ntibiotics are of paramount medicinal importance. They are powerful chemical substances that are mostly produced by fungi and bacteria themselves, and primarily inhibit the bacterial growth. They either slow down(bacteriostatic) or kill(bactericidal) the bacteria.

Most of the natural antibiotics are produced by fungi and some bacteria like Actinomycetes. The mode of action of antibiotics depends on the type of bacteria, and the type of antibiotic. A specialized class of antibiotics - Quinolones (Fluoroquinolones) are synthetic or artificially produced antibiotics which have a broad-spectrum activity.

Quinolones includes the common ciprofloxacin (Cipro, Cipro XR), Levofloxacin (Levaquin) and moxifloxacin.

This class of antibiotics is favored for their high effectiveness, and usually, a single dose per day is recommended by physicians.

In a study led by a team of researchers from the University of British Columbia (UBA) and the Therapeutic Unit of PHSA, this particular group of antibiotics were associated and with increased risk of heart problems. Researchers found the patients under Quinolones (mainly Ciprofloxacin) were at 2.4 times higher risk of facing Mitral and Aortic regurgitation.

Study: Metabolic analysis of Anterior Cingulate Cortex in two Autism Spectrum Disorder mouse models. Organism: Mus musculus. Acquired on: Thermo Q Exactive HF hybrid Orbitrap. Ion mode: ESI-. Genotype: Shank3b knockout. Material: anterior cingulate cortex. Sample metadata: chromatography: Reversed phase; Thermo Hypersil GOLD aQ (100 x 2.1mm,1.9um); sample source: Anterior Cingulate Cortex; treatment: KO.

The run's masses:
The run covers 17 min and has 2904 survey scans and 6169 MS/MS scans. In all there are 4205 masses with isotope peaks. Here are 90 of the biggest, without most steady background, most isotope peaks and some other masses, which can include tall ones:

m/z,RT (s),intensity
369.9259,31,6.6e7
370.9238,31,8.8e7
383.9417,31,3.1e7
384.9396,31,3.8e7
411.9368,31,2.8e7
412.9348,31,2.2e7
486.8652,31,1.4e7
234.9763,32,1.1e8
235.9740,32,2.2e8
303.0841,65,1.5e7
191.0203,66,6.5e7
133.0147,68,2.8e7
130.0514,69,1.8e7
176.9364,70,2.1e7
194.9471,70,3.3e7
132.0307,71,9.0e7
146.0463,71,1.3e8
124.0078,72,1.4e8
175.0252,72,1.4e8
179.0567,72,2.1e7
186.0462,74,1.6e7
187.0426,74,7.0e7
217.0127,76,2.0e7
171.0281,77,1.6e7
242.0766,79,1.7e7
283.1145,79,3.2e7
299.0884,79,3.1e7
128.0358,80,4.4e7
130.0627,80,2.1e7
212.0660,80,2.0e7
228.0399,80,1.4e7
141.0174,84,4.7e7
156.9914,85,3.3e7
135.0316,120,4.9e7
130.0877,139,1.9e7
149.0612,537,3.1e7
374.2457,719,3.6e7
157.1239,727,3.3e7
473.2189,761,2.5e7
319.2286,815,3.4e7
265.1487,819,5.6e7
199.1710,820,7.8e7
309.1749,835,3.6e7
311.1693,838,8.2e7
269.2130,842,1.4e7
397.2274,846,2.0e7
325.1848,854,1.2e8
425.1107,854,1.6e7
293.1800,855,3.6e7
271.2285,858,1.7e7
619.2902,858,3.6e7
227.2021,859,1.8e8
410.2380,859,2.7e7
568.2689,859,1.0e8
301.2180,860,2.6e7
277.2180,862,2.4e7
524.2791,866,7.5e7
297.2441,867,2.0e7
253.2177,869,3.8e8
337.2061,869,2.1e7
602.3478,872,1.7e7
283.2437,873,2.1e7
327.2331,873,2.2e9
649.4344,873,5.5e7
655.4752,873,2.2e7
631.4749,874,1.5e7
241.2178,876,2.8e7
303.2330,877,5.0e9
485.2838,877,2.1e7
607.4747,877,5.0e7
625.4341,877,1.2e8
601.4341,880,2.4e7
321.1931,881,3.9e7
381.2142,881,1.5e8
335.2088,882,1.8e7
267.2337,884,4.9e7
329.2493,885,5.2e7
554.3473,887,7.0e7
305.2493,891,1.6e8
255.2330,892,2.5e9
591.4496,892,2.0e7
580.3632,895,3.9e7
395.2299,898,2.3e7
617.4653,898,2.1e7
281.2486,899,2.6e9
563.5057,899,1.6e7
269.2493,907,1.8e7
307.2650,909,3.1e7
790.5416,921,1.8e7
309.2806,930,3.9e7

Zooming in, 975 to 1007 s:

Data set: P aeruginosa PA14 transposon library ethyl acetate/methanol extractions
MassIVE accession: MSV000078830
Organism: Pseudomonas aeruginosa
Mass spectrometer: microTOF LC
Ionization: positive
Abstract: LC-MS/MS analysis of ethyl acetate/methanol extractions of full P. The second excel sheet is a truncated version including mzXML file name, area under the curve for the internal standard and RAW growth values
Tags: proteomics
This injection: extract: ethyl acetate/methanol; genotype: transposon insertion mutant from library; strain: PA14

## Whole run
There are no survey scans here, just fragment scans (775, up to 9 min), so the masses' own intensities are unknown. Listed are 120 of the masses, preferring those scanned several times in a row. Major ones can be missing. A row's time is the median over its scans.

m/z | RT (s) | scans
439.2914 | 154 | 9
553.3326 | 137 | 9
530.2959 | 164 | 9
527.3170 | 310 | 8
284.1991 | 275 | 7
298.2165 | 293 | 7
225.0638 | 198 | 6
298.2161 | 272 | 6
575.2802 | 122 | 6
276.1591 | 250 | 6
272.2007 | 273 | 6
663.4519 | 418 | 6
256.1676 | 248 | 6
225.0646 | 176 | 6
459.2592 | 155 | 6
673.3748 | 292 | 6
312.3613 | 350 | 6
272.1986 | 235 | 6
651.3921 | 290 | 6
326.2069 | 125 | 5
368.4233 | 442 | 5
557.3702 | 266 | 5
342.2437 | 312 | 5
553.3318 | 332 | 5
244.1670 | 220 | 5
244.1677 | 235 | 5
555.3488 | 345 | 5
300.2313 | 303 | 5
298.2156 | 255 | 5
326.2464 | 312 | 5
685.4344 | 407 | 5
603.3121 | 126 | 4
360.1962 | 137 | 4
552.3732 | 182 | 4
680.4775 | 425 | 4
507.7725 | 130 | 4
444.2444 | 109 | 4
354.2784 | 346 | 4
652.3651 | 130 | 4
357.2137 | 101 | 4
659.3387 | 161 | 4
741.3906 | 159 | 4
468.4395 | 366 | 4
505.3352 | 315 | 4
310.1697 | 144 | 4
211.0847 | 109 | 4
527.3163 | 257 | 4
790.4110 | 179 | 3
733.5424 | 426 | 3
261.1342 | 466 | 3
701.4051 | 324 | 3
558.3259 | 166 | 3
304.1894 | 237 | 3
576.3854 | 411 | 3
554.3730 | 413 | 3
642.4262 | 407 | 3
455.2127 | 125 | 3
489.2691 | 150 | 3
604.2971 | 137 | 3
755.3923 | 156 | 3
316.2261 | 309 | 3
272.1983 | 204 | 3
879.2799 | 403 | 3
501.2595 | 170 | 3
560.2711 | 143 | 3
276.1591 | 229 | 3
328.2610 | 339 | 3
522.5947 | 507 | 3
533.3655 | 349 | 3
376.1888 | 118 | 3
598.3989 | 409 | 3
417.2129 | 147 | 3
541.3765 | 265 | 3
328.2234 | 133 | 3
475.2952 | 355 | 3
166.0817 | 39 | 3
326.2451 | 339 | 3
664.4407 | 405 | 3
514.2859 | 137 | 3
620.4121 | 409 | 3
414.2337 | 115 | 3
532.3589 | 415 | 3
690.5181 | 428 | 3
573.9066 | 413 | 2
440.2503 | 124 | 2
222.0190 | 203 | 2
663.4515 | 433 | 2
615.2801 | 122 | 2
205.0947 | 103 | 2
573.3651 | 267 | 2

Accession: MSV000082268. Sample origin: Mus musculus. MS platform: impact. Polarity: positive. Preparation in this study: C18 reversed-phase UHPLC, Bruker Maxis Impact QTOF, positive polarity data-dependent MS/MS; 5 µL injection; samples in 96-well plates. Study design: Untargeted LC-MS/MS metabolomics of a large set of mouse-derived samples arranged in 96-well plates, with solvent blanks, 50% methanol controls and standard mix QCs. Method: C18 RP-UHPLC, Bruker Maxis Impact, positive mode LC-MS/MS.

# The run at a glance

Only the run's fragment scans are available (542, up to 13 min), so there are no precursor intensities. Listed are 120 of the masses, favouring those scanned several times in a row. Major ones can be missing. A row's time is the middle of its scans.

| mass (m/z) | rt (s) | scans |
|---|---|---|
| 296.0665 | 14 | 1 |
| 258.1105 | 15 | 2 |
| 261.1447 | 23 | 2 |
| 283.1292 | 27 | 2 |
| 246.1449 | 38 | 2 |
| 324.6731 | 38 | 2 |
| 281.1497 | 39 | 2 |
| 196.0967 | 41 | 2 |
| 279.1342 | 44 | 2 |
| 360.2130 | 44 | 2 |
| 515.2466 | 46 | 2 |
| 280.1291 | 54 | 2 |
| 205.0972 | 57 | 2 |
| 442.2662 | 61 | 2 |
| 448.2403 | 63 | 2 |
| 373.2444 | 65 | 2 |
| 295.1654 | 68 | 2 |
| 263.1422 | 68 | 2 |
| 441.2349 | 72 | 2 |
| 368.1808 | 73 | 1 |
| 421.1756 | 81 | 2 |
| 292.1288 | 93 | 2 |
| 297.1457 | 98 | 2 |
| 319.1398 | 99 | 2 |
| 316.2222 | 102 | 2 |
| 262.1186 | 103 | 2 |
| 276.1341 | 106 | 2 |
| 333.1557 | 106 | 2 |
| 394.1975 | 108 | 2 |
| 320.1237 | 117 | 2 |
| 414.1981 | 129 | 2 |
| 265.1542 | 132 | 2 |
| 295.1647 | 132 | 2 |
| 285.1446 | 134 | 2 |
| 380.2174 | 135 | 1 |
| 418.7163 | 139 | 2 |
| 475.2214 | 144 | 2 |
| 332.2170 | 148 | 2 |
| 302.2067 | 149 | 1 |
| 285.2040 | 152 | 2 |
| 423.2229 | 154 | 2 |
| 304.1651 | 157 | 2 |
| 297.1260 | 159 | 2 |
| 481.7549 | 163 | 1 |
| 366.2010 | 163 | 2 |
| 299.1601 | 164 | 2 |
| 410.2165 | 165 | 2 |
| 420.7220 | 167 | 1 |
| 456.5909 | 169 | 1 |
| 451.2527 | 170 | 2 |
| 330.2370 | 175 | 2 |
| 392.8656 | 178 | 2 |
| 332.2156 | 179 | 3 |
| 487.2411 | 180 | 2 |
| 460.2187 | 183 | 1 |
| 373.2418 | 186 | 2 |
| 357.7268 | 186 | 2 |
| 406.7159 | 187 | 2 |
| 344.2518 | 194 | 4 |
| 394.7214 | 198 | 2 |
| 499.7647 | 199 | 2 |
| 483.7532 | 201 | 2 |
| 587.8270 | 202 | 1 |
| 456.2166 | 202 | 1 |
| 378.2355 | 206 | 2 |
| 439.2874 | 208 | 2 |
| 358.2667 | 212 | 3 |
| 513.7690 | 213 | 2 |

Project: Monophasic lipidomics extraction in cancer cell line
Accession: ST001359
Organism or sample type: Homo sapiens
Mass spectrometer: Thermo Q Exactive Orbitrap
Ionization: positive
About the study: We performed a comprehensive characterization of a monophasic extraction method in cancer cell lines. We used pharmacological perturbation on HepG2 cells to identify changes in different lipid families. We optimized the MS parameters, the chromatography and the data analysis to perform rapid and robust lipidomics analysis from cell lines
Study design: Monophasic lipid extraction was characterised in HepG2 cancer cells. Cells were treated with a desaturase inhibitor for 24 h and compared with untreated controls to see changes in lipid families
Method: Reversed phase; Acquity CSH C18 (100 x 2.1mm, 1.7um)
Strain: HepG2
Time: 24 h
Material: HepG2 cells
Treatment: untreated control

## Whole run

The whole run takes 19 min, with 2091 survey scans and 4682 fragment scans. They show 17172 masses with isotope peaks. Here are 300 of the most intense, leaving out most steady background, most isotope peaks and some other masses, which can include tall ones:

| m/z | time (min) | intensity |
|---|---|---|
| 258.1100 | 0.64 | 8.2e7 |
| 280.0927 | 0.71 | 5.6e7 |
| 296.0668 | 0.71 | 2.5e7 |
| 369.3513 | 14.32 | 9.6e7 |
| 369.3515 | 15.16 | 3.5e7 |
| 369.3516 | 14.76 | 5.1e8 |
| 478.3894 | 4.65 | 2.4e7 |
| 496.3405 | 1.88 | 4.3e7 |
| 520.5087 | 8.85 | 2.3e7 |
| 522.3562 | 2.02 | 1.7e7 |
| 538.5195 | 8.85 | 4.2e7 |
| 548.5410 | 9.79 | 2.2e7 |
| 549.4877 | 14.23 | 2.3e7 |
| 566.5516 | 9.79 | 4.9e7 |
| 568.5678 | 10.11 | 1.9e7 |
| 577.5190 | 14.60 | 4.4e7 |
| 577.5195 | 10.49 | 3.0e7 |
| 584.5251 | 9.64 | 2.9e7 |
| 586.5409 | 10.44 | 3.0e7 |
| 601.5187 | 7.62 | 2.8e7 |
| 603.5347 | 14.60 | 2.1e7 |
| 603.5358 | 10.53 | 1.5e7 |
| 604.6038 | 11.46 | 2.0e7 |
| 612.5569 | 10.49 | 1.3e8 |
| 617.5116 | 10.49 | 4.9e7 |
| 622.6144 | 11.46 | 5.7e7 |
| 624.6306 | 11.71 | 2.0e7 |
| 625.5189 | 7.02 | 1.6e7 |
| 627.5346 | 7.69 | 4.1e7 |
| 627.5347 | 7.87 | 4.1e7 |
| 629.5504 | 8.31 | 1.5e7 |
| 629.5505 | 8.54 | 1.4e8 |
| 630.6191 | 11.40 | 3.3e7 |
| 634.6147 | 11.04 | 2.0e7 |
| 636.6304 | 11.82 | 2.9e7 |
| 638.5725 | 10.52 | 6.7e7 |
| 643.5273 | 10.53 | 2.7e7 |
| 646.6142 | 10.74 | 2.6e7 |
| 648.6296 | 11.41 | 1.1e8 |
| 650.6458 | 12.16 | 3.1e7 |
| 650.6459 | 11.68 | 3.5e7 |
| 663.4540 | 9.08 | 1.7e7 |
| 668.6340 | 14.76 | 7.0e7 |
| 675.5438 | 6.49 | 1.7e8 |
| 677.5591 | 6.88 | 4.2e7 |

Mitral regurgitation is the condition when the blood leaks backward from the mitral valve towards the left ventricle when the ventricle contracts. Mitral valve allows the control of blood passage from the left atrium to the left ventricle. The aortic valve is present in the passage between left ventricle and aorta. 

Researchers analyzed data from more than nine million patients with valvular regurgitation who were under active antibiotic prescriptions (currently under antibiotics).

They also assessed the risk in patients with prescriptions up to 30 days before the valvular attacks and prescriptions in the past up to 365 days prior to the happenings. The results clearly stated that patients under active antibiotic use had the highest cardiac risks. Past prescriptions up to 30 days stood second for the risks. Consumption of drug in the distant past, however, didn't show any association with the regurgitation event.

Dr. Bruce Carleton, director of the unit and research investigator at BC Children's Hospital recommends health professionals to remain thoughtful while prescribing antibiotics.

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